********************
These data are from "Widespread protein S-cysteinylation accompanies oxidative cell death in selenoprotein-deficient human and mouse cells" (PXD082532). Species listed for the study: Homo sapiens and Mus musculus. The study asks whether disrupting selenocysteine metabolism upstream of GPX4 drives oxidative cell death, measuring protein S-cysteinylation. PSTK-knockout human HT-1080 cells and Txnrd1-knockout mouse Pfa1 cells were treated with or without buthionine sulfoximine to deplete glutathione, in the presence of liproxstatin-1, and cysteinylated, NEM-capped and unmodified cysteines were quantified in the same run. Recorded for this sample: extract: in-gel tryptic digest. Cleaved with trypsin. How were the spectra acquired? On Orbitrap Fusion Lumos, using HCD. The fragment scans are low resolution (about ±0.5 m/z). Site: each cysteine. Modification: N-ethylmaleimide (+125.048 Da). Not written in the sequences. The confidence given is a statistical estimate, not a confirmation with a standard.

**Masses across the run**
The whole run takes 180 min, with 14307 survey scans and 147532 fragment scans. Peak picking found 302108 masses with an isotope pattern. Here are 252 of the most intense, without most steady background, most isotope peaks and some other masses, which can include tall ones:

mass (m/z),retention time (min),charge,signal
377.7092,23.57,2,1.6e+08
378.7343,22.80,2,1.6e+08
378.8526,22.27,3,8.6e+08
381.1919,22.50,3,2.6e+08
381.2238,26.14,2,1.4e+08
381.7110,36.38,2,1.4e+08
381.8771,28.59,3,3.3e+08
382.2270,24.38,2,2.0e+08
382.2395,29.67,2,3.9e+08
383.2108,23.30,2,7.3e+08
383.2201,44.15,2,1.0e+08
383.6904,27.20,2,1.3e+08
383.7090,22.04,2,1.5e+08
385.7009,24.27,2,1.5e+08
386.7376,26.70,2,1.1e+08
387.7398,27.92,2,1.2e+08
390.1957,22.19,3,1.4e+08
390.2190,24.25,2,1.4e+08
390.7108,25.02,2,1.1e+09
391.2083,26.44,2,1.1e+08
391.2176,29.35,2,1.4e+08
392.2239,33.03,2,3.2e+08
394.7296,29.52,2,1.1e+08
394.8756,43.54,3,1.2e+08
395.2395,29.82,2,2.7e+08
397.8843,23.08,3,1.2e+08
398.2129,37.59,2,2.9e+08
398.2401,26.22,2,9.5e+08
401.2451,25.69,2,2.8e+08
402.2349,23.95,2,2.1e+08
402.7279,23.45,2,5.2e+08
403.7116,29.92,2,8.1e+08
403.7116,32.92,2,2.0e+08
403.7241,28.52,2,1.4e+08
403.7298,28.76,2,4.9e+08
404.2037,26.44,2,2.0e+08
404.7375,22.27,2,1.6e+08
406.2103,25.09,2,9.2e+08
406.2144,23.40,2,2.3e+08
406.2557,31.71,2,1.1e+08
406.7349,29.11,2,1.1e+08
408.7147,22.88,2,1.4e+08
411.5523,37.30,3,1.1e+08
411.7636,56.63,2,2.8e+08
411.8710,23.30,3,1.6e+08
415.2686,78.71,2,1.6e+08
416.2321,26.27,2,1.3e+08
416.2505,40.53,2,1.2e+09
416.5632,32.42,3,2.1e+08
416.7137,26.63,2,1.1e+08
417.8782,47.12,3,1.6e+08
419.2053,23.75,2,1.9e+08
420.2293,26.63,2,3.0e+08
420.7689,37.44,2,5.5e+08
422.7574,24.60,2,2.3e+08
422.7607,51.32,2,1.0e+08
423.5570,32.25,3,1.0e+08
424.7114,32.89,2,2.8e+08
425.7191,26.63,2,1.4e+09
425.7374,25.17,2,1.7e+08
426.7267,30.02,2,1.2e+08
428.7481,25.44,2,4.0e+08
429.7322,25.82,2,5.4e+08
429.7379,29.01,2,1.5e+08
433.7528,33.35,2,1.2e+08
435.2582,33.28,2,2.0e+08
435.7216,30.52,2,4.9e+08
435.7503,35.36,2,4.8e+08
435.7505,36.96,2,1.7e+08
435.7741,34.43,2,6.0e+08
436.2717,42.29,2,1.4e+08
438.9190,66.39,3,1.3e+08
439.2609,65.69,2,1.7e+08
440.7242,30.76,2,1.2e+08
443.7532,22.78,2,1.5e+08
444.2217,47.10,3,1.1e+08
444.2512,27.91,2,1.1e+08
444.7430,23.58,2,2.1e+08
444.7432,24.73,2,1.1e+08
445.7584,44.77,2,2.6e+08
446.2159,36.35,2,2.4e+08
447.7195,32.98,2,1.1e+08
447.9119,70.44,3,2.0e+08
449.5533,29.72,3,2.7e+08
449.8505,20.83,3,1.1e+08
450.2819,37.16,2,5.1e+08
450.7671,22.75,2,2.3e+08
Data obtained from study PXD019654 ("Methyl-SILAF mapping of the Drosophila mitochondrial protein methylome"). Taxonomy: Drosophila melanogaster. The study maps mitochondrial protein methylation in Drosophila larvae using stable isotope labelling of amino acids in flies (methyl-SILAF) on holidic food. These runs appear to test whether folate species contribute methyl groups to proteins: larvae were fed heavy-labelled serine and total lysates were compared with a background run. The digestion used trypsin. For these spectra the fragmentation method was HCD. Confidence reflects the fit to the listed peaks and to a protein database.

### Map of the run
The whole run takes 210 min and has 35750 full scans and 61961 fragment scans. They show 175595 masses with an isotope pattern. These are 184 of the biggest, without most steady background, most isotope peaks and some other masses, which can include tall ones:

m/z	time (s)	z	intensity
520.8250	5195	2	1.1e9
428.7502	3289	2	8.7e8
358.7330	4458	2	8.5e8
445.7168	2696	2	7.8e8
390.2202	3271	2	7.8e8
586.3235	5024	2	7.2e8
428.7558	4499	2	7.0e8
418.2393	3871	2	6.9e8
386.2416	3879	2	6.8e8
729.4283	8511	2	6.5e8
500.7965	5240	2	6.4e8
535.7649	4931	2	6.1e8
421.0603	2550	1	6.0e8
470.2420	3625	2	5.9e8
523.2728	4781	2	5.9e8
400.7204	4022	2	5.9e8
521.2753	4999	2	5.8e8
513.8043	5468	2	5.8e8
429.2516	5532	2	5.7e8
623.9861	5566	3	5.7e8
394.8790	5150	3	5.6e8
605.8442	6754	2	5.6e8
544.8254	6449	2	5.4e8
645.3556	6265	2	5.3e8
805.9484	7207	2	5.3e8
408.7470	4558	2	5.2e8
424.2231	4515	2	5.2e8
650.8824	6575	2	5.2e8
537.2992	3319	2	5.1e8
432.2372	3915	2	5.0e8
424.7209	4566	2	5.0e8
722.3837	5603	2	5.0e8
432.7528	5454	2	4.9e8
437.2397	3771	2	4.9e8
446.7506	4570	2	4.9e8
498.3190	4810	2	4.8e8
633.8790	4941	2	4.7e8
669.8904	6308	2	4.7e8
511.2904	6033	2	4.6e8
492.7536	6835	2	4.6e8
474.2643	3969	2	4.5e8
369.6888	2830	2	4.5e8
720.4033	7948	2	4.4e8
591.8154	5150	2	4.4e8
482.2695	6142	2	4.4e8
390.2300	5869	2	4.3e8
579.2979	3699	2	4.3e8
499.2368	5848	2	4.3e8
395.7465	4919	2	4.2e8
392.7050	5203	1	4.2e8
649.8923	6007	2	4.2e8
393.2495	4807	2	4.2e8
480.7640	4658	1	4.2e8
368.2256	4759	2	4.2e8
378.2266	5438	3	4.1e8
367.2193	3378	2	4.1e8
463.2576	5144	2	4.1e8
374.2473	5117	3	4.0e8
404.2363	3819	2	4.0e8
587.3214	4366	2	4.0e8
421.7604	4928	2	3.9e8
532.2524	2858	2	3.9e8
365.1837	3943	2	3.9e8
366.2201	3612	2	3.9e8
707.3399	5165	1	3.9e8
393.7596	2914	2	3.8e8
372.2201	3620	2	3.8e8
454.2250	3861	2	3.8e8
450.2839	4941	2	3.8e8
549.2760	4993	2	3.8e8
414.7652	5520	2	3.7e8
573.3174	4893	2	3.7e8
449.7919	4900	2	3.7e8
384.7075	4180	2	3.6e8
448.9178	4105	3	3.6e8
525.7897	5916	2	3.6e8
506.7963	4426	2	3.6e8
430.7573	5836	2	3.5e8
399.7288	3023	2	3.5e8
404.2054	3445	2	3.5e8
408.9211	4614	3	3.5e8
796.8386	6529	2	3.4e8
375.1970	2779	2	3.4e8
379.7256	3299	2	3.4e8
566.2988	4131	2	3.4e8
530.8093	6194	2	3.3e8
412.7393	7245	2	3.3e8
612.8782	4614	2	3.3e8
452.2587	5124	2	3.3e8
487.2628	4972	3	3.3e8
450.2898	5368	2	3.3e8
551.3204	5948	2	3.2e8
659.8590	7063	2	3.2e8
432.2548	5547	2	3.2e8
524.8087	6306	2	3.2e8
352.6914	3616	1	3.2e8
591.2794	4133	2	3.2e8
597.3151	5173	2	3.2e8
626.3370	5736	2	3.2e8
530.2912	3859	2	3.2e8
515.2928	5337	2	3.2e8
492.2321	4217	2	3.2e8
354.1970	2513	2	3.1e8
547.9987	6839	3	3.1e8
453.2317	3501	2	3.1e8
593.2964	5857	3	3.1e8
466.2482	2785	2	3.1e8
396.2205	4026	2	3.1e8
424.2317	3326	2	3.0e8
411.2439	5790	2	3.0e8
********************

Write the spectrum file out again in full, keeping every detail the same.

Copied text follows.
These data are from "Widespread protein S-cysteinylation accompanies oxidative cell death in selenoprotein-deficient human and mouse cells" (PXD082532). Species listed for the study: Homo sapiens and Mus musculus. The study asks whether disrupting selenocysteine metabolism upstream of GPX4 drives oxidative cell death, measuring protein S-cysteinylation. PSTK-knockout human HT-1080 cells and Txnrd1-knockout mouse Pfa1 cells were treated with or without buthionine sulfoximine to deplete glutathione, in the presence of liproxstatin-1, and cysteinylated, NEM-capped and unmodified cysteines were quantified in the same run. Recorded for this sample: extract: in-gel tryptic digest. Cleaved with trypsin. How were the spectra acquired? On Orbitrap Fusion Lumos, using HCD. The fragment scans are low resolution (about ±0.5 m/z). Site: each cysteine. Modification: N-ethylmaleimide (+125.048 Da). Not written in the sequences. The confidence given is a statistical estimate, not a confirmation with a standard.

**Masses across the run**
The whole run takes 180 min, with 14307 survey scans and 147532 fragment scans. Peak picking found 302108 masses with an isotope pattern. Here are 252 of the most intense, without most steady background, most isotope peaks and some other masses, which can include tall ones:

mass (m/z),retention time (min),charge,signal
377.7092,23.57,2,1.6e+08
378.7343,22.80,2,1.6e+08
378.8526,22.27,3,8.6e+08
381.1919,22.50,3,2.6e+08
381.2238,26.14,2,1.4e+08
381.7110,36.38,2,1.4e+08
381.8771,28.59,3,3.3e+08
382.2270,24.38,2,2.0e+08
382.2395,29.67,2,3.9e+08
383.2108,23.30,2,7.3e+08
383.2201,44.15,2,1.0e+08
383.6904,27.20,2,1.3e+08
383.7090,22.04,2,1.5e+08
385.7009,24.27,2,1.5e+08
386.7376,26.70,2,1.1e+08
387.7398,27.92,2,1.2e+08
390.1957,22.19,3,1.4e+08
390.2190,24.25,2,1.4e+08
390.7108,25.02,2,1.1e+09
391.2083,26.44,2,1.1e+08
391.2176,29.35,2,1.4e+08
392.2239,33.03,2,3.2e+08
394.7296,29.52,2,1.1e+08
394.8756,43.54,3,1.2e+08
395.2395,29.82,2,2.7e+08
397.8843,23.08,3,1.2e+08
398.2129,37.59,2,2.9e+08
398.2401,26.22,2,9.5e+08
401.2451,25.69,2,2.8e+08
402.2349,23.95,2,2.1e+08
402.7279,23.45,2,5.2e+08
403.7116,29.92,2,8.1e+08
403.7116,32.92,2,2.0e+08
403.7241,28.52,2,1.4e+08
403.7298,28.76,2,4.9e+08
404.2037,26.44,2,2.0e+08
404.7375,22.27,2,1.6e+08
406.2103,25.09,2,9.2e+08
406.2144,23.40,2,2.3e+08
406.2557,31.71,2,1.1e+08
406.7349,29.11,2,1.1e+08
408.7147,22.88,2,1.4e+08
411.5523,37.30,3,1.1e+08
411.7636,56.63,2,2.8e+08
411.8710,23.30,3,1.6e+08
415.2686,78.71,2,1.6e+08
416.2321,26.27,2,1.3e+08
416.2505,40.53,2,1.2e+09
416.5632,32.42,3,2.1e+08
416.7137,26.63,2,1.1e+08
417.8782,47.12,3,1.6e+08
419.2053,23.75,2,1.9e+08
420.2293,26.63,2,3.0e+08
420.7689,37.44,2,5.5e+08
422.7574,24.60,2,2.3e+08
422.7607,51.32,2,1.0e+08
423.5570,32.25,3,1.0e+08
424.7114,32.89,2,2.8e+08
425.7191,26.63,2,1.4e+09
425.7374,25.17,2,1.7e+08
426.7267,30.02,2,1.2e+08
428.7481,25.44,2,4.0e+08
429.7322,25.82,2,5.4e+08
429.7379,29.01,2,1.5e+08
433.7528,33.35,2,1.2e+08
435.2582,33.28,2,2.0e+08
435.7216,30.52,2,4.9e+08
435.7503,35.36,2,4.8e+08
435.7505,36.96,2,1.7e+08
435.7741,34.43,2,6.0e+08
436.2717,42.29,2,1.4e+08
438.9190,66.39,3,1.3e+08
439.2609,65.69,2,1.7e+08
440.7242,30.76,2,1.2e+08
443.7532,22.78,2,1.5e+08
444.2217,47.10,3,1.1e+08
444.2512,27.91,2,1.1e+08
444.7430,23.58,2,2.1e+08
444.7432,24.73,2,1.1e+08
445.7584,44.77,2,2.6e+08
446.2159,36.35,2,2.4e+08
447.7195,32.98,2,1.1e+08
447.9119,70.44,3,2.0e+08
449.5533,29.72,3,2.7e+08
449.8505,20.83,3,1.1e+08
450.2819,37.16,2,5.1e+08
450.7671,22.75,2,2.3e+08
Data obtained from study PXD019654 ("Methyl-SILAF mapping of the Drosophila mitochondrial protein methylome"). Taxonomy: Drosophila melanogaster. The study maps mitochondrial protein methylation in Drosophila larvae using stable isotope labelling of amino acids in flies (methyl-SILAF) on holidic food. These runs appear to test whether folate species contribute methyl groups to proteins: larvae were fed heavy-labelled serine and total lysates were compared with a background run. The digestion used trypsin. For these spectra the fragmentation method was HCD. Confidence reflects the fit to the listed peaks and to a protein database.

### Map of the run
The whole run takes 210 min and has 35750 full scans and 61961 fragment scans. They show 175595 masses with an isotope pattern. These are 184 of the biggest, without most steady background, most isotope peaks and some other masses, which can include tall ones:

m/z	time (s)	z	intensity
520.8250	5195	2	1.1e9
428.7502	3289	2	8.7e8
358.7330	4458	2	8.5e8
445.7168	2696	2	7.8e8
390.2202	3271	2	7.8e8
586.3235	5024	2	7.2e8
428.7558	4499	2	7.0e8
418.2393	3871	2	6.9e8
386.2416	3879	2	6.8e8
729.4283	8511	2	6.5e8
500.7965	5240	2	6.4e8
535.7649	4931	2	6.1e8
421.0603	2550	1	6.0e8
470.2420	3625	2	5.9e8
523.2728	4781	2	5.9e8
400.7204	4022	2	5.9e8
521.2753	4999	2	5.8e8
513.8043	5468	2	5.8e8
429.2516	5532	2	5.7e8
623.9861	5566	3	5.7e8
394.8790	5150	3	5.6e8
605.8442	6754	2	5.6e8
544.8254	6449	2	5.4e8
645.3556	6265	2	5.3e8
805.9484	7207	2	5.3e8
408.7470	4558	2	5.2e8
424.2231	4515	2	5.2e8
650.8824	6575	2	5.2e8
537.2992	3319	2	5.1e8
432.2372	3915	2	5.0e8
424.7209	4566	2	5.0e8
722.3837	5603	2	5.0e8
432.7528	5454	2	4.9e8
437.2397	3771	2	4.9e8
446.7506	4570	2	4.9e8
498.3190	4810	2	4.8e8
633.8790	4941	2	4.7e8
669.8904	6308	2	4.7e8
511.2904	6033	2	4.6e8
492.7536	6835	2	4.6e8
474.2643	3969	2	4.5e8
369.6888	2830	2	4.5e8
720.4033	7948	2	4.4e8
591.8154	5150	2	4.4e8
482.2695	6142	2	4.4e8
390.2300	5869	2	4.3e8
579.2979	3699	2	4.3e8
499.2368	5848	2	4.3e8
395.7465	4919	2	4.2e8
392.7050	5203	1	4.2e8
649.8923	6007	2	4.2e8
393.2495	4807	2	4.2e8
480.7640	4658	1	4.2e8
368.2256	4759	2	4.2e8
378.2266	5438	3	4.1e8
367.2193	3378	2	4.1e8
463.2576	5144	2	4.1e8
374.2473	5117	3	4.0e8
404.2363	3819	2	4.0e8
587.3214	4366	2	4.0e8
421.7604	4928	2	3.9e8
532.2524	2858	2	3.9e8
365.1837	3943	2	3.9e8
366.2201	3612	2	3.9e8
707.3399	5165	1	3.9e8
393.7596	2914	2	3.8e8
372.2201	3620	2	3.8e8
454.2250	3861	2	3.8e8
450.2839	4941	2	3.8e8
549.2760	4993	2	3.8e8
414.7652	5520	2	3.7e8
573.3174	4893	2	3.7e8
449.7919	4900	2	3.7e8
384.7075	4180	2	3.6e8
448.9178	4105	3	3.6e8
525.7897	5916	2	3.6e8
506.7963	4426	2	3.6e8
430.7573	5836	2	3.5e8
399.7288	3023	2	3.5e8
404.2054	3445	2	3.5e8
408.9211	4614	3	3.5e8
796.8386	6529	2	3.4e8
375.1970	2779	2	3.4e8
379.7256	3299	2	3.4e8
566.2988	4131	2	3.4e8
530.8093	6194	2	3.3e8
412.7393	7245	2	3.3e8
612.8782	4614	2	3.3e8
452.2587	5124	2	3.3e8
487.2628	4972	3	3.3e8
450.2898	5368	2	3.3e8
551.3204	5948	2	3.2e8
659.8590	7063	2	3.2e8
432.2548	5547	2	3.2e8
524.8087	6306	2	3.2e8
352.6914	3616	1	3.2e8
591.2794	4133	2	3.2e8
597.3151	5173	2	3.2e8
626.3370	5736	2	3.2e8
530.2912	3859	2	3.2e8
515.2928	5337	2	3.2e8
492.2321	4217	2	3.2e8
354.1970	2513	2	3.1e8
547.9987	6839	3	3.1e8
453.2317	3501	2	3.1e8
593.2964	5857	3	3.1e8
466.2482	2785	2	3.1e8
396.2205	4026	2	3.1e8
424.2317	3326	2	3.0e8
411.2439	5790	2	3.0e8